Trilogue negotiations at Brussels on the Digital Markets Act are coming to an end, or so we believe – a final compromise is expected at the end of this month. While waiting for words to dissect, scholars from France and Germany met in Aix-en-Provence to discuss “The DMA, Inside and Beyond”. Rupprecht Podszun, who currently serves as a Visiting Professor at the largest law faculty of the French speaking world (that is l’Université Aix-Marseille) gives us the details in this Conference Debriefing interview.
Name of Event: “The DMA, Inside and Beyond – Symposium Digitization and Competition Law (II)”. The II signalizes that there was a first edition, it was the Winter School 2021 in Würzburg that Florian Heimann reported on here.
Topic: The name speaks for itself, doesn’t it?
Place & Time: 7-9 March 2022, Aix-en-Provence. If this brings you the taste of Rosé wine on your palate, the scent of lavender in your nose, the warm tickling of the sun on your skin and the sound of crickets chirping in your ears, you are just about right – with the wine. For the rest, please return in Spring or Summer!
Host: The Sympozium was hosted by the most generous professor David Bosco, a household name in French competition law and the director of the Centre de Droit Économique at Aix. He invited scholars from France and Germany. Actually, he cooperates with professor Florian Bien from Würzburg University whose immaculate French and his impressive knowledge of Aix are an asset. Bosco/Bien were supported by the Université franco-allemande/Deutsch-Französische Hochschule.
I take it that English is the lingua franca when French and German scholars meet?
Bien sûr! Or at least, what everyone thinks sounds like English. But since there were no native speakers around no one felt bad about his or her language skills. And the menu in that Japanese restaurant that we went to was unintelligible to anyone anyhow unless, of course, you were trained in Düsseldorf’s Immermannstraße, that hot spot of Japanese food.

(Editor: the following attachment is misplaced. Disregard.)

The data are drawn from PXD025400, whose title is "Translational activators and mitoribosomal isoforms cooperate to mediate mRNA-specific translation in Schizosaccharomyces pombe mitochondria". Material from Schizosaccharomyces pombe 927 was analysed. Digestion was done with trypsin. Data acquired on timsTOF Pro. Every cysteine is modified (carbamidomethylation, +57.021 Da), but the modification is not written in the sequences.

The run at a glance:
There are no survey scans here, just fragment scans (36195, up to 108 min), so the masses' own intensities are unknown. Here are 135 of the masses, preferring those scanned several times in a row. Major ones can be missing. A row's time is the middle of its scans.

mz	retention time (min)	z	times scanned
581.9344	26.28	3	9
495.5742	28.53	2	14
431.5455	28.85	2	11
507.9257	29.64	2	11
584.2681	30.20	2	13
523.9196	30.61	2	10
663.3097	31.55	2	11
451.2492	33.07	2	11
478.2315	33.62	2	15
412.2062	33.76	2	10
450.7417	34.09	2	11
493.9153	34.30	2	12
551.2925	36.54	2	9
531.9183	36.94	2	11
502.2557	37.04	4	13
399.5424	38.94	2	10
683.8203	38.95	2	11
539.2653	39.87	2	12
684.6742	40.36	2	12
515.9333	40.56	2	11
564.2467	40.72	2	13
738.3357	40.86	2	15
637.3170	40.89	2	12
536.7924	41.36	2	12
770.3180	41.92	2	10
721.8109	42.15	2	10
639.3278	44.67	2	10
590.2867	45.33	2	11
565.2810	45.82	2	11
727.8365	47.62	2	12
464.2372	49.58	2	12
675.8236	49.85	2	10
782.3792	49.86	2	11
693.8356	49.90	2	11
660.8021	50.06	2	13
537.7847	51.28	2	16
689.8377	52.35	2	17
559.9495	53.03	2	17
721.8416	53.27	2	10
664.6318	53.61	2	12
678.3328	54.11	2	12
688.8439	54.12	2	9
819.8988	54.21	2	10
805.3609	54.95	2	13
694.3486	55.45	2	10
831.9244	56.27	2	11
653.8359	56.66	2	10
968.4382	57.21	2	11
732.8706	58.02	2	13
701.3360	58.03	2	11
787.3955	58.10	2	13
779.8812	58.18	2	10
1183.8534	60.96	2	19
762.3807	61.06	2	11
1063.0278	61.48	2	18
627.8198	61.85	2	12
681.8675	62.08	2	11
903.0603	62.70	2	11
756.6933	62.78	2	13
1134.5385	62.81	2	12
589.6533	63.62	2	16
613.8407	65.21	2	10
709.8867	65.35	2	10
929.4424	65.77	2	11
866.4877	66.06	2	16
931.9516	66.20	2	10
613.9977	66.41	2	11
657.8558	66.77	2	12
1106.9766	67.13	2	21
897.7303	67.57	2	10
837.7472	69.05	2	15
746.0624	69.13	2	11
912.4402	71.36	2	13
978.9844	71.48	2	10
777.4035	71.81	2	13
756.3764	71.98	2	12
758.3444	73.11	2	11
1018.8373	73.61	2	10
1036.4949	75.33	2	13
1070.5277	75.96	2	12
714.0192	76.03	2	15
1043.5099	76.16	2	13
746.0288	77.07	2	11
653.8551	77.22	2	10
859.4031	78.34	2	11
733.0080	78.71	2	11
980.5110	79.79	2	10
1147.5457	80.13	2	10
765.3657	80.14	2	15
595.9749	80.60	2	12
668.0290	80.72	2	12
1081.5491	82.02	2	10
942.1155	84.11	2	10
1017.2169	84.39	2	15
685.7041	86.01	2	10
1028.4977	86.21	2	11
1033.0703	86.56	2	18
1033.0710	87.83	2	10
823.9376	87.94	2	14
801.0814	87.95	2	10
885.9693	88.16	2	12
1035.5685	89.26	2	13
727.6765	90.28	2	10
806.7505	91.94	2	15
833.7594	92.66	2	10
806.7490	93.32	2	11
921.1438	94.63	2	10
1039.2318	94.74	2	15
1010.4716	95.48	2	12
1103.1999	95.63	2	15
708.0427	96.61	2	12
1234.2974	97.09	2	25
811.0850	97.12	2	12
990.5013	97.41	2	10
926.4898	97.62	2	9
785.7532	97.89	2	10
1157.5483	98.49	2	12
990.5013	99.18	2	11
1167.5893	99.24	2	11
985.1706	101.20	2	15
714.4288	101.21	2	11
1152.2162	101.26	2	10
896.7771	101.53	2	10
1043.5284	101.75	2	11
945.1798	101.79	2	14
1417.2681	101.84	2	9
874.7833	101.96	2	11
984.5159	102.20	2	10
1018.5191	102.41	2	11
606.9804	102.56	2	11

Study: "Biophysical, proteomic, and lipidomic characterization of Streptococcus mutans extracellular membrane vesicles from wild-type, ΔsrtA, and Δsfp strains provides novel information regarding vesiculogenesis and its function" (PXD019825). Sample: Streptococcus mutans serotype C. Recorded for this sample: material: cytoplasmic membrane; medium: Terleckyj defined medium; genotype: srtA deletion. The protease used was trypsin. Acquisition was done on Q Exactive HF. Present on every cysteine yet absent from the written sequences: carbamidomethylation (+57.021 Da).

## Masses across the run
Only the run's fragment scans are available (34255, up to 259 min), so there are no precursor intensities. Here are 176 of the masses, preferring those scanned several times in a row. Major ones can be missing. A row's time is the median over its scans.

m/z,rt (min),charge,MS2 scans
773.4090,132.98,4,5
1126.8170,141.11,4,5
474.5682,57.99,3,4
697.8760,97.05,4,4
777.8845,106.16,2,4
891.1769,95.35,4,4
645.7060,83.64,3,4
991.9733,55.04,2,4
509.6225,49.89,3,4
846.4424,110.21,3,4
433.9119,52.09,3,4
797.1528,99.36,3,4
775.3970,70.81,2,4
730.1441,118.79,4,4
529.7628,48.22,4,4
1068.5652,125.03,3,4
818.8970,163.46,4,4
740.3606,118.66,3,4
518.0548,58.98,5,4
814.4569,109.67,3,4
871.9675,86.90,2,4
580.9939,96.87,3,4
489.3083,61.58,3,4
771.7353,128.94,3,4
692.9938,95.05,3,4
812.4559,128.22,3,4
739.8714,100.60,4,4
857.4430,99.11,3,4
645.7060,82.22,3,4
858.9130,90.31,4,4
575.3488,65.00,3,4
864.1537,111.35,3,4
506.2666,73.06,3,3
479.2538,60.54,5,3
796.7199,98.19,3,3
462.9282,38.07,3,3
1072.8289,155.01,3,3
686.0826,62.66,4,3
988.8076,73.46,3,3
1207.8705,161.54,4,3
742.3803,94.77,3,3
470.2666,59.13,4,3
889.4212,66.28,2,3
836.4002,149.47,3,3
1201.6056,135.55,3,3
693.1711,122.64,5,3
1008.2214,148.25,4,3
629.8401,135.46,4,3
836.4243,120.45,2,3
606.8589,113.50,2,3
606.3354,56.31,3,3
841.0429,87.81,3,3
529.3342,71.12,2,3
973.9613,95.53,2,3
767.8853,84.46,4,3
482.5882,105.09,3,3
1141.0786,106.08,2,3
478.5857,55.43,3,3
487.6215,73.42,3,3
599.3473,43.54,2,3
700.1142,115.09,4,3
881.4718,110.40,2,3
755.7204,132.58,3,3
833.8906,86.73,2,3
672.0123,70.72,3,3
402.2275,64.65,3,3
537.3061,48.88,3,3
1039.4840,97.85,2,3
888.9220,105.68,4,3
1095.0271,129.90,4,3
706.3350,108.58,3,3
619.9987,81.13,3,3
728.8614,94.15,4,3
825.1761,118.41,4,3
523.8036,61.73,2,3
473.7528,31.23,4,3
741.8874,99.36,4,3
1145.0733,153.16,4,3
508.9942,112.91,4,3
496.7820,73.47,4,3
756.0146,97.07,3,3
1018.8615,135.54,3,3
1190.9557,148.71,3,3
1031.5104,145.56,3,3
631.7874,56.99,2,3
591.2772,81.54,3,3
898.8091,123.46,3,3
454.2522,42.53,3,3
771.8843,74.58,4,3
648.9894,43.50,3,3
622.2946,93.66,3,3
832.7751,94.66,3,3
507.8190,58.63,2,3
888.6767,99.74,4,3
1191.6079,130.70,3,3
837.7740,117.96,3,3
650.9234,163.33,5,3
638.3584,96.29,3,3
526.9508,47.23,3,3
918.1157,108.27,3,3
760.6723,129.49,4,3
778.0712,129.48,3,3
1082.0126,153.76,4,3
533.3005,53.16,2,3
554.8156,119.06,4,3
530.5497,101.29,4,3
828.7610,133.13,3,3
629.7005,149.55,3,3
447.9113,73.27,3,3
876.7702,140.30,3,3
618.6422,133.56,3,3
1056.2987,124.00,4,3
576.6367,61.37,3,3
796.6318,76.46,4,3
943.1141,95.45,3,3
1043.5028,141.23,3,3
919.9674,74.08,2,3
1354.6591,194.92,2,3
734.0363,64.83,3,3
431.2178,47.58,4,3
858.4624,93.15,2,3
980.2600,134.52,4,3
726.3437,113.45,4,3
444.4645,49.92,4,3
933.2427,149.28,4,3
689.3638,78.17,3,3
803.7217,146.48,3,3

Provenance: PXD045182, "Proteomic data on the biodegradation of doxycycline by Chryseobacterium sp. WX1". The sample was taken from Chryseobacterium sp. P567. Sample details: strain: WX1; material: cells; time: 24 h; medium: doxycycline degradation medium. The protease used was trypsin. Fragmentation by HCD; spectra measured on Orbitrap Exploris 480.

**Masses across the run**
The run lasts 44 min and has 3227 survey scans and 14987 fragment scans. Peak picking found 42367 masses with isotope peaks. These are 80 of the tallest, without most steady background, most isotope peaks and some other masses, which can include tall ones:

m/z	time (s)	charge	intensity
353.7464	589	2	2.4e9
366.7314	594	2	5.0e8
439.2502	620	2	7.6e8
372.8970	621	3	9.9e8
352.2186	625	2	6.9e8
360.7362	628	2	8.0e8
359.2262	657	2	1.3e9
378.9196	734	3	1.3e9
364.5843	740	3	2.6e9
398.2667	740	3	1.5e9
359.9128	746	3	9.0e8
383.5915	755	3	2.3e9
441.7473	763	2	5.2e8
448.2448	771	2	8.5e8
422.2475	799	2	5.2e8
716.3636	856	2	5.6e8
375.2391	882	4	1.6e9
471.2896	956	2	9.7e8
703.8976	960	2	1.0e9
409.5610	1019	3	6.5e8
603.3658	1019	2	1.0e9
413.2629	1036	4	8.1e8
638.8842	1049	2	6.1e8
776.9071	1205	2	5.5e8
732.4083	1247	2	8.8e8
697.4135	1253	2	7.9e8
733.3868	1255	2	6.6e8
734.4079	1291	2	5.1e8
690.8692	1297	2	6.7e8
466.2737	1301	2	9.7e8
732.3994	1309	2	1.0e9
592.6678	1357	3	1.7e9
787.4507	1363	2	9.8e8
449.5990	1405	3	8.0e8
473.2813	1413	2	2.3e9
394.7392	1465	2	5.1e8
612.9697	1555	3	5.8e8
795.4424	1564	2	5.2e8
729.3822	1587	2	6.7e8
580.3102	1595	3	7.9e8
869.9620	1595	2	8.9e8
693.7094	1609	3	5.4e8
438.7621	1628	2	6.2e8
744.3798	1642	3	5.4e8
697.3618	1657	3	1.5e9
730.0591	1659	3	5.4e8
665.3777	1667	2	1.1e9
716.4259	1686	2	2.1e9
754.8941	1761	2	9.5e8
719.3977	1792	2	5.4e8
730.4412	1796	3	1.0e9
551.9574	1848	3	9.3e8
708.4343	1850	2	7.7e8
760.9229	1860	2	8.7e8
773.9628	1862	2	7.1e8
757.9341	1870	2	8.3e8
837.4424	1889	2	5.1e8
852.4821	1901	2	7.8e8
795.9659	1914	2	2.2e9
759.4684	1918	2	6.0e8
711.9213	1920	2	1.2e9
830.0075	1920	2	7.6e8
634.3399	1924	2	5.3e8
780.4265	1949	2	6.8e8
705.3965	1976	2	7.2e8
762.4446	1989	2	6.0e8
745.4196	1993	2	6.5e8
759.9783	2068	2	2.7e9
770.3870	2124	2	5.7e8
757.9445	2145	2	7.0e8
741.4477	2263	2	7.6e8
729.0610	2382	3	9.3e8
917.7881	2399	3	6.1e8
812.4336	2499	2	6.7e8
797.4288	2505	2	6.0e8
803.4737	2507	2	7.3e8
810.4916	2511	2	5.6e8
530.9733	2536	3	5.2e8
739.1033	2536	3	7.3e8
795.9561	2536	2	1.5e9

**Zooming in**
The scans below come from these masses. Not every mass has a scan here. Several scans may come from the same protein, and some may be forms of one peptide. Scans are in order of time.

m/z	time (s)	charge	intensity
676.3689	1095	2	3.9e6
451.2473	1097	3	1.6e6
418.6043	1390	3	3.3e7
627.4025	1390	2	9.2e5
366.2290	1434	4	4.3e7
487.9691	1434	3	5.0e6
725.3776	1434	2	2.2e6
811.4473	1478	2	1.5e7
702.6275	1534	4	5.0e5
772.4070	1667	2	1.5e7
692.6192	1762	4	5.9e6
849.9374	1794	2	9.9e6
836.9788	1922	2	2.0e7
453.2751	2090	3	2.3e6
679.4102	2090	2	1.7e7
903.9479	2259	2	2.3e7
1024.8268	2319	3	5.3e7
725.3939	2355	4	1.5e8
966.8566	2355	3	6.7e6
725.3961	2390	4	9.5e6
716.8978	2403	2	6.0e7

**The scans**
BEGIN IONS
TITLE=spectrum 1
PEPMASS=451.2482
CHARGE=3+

Pardon?! The French took you to a Japanese restaurant in Aix-en-Provence?! Mon Dieu!
C’est pas un drame. Of course, David Bosco also took us to a decent three-courses-lunch avec des délices, but globalization is taking its toll. I overheard a French PhD student saying: “You should not leave Aix without having had a Pizza Capri!” Oh, I forgot to mention Nathalie Nielson when speaking about language, she is a bi-lingual PhD student in economics from Nice University. She discussed the removal of the so-called free speech app “Parler” from the app stores of Google and Apple and the cloud of Amazon’s AWS which essentially meant the end of that Trump-supporting outlet.
Not a big loss if you ask me.
But a good example how Big Tech’s private power may regulate competition and free speech at the same time. It was legendary Oliver Wendell Holmes jr., joined by the most fashionable Louis Brandeis, in a dissenting opinion in the case Abrams v. United States (250 U.S. 616 (1919)) who came up with the idea of a free “marketplace of ideas” that Nathalie tries to revive.
Brandeis, aha. The judge-turned-hero of “progressive antitrust”, or, as the French would possibly say, “le nouveau dirigisme”!
He also featured in an inspiring talk given by Frédéric Marty who drew the great lines of history in regulating (quasi-)utilities – tracing the Digital Markets Act back to ideas born in the Glorious Revolution in England in 1688 or in American independence in the 18th century. The legacy of not granting monopoly or regulatory power to private companies is, according to Marty, an idea that is very much enshrined in a certain thread of history. Thomas Jefferson and Alexander Hamilton discussed regulation issues back in 1790, striking a famous compromise (as you may remember from that musical). 150 years later, Thurman Arnold, the US trustbuster, published “The bottlenecks of business” – “we speak of gatekeepers these days”, as Marty observed. The DMA’s ambition is nothing new.
So, French scholars subscribe to regulation? The DMA is a pet project of the French presidency of the European Union anyway.
Not so sure. Pierre Bentata, an economist from Aix-Marseille University (AMU) is very skeptical: He said that business users may be better off with the DMA, but that is not of concern for economists, since this is just wealth distribution. New ecosystems, so he thinks, will not be helped by the DMA, and the DMA may even decrease consumer welfare, for example through lower interoperability. Predictable adverse effects ahead, Bentata thinks.
Phew. Time to start disliking the DMA?